His students are succeeding in every county of the State and exemplify by their
prosperity, the value of his precepts and example.
Notwithstanding his close application and devotion to his profession. Prof. Talia-
ferro is a man of extensive reading and wide culture and the subjects are few upon which
he is not well informed, therefore it is not surprising that he should receive the much
coveted membership in the Phi Beta Kappa, conferred at his Alma Mater in 1895.
Thus equipped and trained Warner TaHaferro in his modest but firm way has been
a positive aggressive force m the makmg of men and the remaking of a College.
A most auspicious event transpired in the life of Prof. Taliaferro when in June,
1896, he wedded Miss Emily Franklin Johnson, daughter of John O. Johnson, Esq., of
College Park. Mrs. Taliaferro and her husband both delight in dispensing a hearty and
generous hospitality at their College Park home, which is made even more beautiful by
good care and good cheer, and the frequent acts of kindness and charity which are traced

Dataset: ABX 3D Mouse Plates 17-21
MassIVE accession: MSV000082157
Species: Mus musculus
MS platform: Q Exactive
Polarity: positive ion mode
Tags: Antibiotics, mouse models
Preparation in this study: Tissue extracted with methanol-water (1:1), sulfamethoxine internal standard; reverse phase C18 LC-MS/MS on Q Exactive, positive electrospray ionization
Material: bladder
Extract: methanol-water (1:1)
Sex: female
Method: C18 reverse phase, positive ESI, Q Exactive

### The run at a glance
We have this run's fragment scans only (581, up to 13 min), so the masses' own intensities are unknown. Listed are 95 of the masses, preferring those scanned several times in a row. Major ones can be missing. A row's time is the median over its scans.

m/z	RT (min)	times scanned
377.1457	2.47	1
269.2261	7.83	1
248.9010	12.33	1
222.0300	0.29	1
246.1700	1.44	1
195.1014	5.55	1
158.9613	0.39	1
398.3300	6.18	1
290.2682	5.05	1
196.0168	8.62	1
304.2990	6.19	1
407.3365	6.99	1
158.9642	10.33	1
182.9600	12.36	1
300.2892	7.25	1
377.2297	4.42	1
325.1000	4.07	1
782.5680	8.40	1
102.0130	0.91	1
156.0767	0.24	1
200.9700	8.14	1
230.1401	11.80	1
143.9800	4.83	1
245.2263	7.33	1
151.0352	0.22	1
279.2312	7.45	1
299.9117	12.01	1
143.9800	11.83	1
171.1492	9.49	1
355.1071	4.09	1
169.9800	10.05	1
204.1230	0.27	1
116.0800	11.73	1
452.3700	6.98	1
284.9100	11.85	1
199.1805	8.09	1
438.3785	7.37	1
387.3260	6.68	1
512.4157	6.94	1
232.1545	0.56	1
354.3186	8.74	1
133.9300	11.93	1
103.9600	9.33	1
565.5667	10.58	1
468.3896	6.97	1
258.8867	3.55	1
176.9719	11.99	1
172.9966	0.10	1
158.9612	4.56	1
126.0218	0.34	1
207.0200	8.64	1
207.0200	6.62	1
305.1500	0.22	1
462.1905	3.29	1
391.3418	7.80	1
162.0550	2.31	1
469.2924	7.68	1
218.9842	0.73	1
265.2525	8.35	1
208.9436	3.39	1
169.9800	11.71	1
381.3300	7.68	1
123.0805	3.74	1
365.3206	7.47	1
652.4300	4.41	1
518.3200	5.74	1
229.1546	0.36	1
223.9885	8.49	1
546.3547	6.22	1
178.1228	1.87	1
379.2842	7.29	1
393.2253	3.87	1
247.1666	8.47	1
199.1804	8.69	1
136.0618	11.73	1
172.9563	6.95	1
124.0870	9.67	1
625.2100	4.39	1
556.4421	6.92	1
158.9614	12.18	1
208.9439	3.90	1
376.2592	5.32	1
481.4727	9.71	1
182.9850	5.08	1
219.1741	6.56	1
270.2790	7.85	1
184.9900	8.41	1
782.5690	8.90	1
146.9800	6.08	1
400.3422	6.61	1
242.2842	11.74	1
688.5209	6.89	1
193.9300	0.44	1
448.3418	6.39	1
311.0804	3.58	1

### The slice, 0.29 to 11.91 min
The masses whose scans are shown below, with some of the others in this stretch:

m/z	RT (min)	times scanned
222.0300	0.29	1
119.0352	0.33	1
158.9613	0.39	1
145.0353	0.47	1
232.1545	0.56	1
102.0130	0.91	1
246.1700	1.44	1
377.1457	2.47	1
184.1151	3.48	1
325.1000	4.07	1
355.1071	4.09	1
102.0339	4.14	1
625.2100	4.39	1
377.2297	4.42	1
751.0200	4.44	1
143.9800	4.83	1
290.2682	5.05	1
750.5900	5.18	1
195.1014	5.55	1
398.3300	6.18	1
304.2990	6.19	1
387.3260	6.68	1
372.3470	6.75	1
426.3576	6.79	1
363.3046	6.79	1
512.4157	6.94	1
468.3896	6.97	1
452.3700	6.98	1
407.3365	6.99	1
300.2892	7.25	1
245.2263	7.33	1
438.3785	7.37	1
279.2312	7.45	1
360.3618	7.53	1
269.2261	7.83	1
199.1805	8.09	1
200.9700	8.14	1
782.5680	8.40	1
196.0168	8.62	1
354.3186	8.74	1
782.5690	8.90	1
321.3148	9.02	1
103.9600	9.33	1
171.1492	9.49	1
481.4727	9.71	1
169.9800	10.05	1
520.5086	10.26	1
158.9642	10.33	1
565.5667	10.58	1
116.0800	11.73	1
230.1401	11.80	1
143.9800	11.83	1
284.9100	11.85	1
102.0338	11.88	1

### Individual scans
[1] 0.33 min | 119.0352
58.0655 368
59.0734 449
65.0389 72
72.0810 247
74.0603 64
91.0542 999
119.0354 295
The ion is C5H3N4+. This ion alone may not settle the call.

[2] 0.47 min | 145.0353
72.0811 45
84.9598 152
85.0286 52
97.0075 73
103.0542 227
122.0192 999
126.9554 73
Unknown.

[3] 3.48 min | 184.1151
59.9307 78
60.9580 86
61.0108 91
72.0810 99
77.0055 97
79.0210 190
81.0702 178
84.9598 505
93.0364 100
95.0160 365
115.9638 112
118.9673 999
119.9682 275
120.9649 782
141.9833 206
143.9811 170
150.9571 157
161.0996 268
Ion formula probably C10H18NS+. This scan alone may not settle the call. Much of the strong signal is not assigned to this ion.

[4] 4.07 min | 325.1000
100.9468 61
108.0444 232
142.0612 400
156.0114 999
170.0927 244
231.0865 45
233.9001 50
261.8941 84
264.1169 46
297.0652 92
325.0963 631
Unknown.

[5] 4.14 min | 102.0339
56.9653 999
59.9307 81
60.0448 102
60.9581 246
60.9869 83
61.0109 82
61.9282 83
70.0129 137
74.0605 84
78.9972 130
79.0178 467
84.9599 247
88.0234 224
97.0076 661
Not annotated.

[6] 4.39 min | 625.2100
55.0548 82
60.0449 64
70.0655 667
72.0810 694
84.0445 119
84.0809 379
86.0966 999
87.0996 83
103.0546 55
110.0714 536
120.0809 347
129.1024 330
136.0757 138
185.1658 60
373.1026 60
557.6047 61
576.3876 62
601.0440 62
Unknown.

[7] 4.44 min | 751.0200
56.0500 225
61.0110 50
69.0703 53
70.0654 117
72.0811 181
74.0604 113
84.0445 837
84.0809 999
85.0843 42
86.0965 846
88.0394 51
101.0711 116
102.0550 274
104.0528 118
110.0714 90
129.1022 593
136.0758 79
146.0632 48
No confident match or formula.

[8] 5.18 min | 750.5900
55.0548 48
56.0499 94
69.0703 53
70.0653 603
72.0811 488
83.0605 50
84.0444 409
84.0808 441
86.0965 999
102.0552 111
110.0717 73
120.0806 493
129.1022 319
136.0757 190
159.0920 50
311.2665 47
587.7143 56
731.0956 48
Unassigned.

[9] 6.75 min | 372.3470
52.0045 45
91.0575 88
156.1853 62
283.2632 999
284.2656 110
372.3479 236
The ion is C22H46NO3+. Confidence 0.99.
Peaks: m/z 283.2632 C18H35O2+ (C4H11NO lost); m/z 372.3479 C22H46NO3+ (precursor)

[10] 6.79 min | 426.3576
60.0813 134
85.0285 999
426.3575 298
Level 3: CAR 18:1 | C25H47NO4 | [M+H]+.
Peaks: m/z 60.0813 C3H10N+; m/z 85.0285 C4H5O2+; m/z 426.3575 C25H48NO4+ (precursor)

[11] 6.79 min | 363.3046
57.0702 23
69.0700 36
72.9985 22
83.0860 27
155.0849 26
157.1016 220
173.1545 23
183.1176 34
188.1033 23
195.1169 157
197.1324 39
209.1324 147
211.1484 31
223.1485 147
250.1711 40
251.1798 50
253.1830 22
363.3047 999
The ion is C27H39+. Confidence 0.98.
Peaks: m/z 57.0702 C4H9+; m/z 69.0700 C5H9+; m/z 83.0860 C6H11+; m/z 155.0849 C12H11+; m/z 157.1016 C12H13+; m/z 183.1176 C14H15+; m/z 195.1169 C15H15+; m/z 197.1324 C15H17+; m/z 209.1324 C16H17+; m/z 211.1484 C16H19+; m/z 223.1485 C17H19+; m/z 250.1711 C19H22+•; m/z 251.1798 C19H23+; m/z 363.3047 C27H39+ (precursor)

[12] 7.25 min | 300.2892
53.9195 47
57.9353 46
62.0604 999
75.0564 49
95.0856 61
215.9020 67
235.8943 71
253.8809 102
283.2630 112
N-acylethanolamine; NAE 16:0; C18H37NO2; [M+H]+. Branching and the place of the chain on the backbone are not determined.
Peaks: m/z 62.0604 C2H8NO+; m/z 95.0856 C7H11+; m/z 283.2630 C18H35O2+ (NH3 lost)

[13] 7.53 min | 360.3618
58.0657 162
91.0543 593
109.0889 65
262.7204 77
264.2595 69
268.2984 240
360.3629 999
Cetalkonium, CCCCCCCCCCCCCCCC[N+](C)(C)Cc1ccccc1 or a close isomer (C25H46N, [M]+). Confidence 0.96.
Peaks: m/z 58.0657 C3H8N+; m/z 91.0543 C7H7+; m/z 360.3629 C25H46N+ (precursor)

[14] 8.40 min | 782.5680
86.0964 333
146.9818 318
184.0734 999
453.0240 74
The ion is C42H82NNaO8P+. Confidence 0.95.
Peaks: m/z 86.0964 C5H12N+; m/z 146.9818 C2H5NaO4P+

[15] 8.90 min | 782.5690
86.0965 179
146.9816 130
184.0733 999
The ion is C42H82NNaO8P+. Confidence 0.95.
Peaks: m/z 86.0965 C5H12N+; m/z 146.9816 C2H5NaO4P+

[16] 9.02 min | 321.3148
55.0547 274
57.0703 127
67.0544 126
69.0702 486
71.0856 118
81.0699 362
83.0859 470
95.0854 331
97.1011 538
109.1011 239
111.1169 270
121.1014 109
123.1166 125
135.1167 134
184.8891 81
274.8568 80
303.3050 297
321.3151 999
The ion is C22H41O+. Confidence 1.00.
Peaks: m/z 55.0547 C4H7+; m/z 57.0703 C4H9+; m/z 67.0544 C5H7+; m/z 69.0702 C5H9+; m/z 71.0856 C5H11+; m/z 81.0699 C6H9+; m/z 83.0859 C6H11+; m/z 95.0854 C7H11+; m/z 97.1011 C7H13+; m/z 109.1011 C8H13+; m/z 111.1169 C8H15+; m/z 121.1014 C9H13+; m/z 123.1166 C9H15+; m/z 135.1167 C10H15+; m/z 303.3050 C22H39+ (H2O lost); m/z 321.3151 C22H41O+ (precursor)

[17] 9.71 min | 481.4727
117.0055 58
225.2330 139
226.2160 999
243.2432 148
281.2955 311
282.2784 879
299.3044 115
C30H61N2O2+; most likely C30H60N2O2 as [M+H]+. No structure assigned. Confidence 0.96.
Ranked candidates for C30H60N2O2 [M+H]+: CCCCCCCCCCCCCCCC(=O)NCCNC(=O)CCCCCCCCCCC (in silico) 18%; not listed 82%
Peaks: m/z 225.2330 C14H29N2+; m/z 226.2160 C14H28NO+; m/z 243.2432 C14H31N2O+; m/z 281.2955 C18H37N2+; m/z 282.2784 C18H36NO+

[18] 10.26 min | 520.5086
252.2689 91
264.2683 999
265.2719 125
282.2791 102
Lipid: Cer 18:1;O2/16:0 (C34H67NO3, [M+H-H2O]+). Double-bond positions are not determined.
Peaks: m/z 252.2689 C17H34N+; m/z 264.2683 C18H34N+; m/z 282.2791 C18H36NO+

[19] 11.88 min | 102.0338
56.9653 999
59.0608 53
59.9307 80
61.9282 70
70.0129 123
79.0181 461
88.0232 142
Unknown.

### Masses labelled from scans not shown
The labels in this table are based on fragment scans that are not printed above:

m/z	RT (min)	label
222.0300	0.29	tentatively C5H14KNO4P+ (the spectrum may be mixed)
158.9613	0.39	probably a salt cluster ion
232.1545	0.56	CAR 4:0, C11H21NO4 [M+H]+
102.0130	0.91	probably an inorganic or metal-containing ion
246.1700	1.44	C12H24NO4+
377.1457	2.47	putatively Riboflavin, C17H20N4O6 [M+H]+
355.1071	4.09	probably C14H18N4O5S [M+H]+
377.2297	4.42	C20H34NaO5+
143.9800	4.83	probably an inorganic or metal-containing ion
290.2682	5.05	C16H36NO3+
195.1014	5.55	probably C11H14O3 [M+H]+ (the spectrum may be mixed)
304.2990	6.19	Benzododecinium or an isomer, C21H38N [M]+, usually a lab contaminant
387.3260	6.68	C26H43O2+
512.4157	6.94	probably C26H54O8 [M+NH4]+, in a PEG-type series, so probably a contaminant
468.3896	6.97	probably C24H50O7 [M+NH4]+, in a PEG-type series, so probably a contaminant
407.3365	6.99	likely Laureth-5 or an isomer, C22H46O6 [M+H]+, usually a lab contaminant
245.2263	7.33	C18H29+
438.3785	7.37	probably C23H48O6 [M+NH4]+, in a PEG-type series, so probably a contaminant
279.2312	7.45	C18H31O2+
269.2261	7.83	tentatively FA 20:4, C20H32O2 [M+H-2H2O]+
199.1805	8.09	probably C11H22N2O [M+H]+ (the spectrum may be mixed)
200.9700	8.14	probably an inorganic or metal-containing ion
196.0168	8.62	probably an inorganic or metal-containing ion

to them naturally augment the esteem and affection in which they are held by all.
Officers anti Jf acultg of Instruction
R. W. Silvester. B. S. LL. D., President,
Professor of Mathematics.
Thomas H. Spence. A. M., Vice-President,
Professor of Languages.
H. B. McDonnell, B. S., M. D., State Chemist,
Professor of Chemistr]).
W. T. L. Taliaferro, A. B.
Professor of Agriculture.
Henry T. Harrison, A. M.
Professor in Charge of Preparatory Department, Assistant Professor of Mathematics,
Secretary^ of the Faculty.
Samuel S. Buckley, M. S., D. V. S.,
Professor of Veterinary Science.
F. B. Bomberger, B. S., A. M.
Professor of English and Civics, Librarian.
Charles S. Richardson, A. M.,
Professor of Oratory, Assistant Professor of English, Director of Physical Culture.
J. B. S. Norton, M. S., State Pathologist,
Professor of Vegetable Pathology and Botany.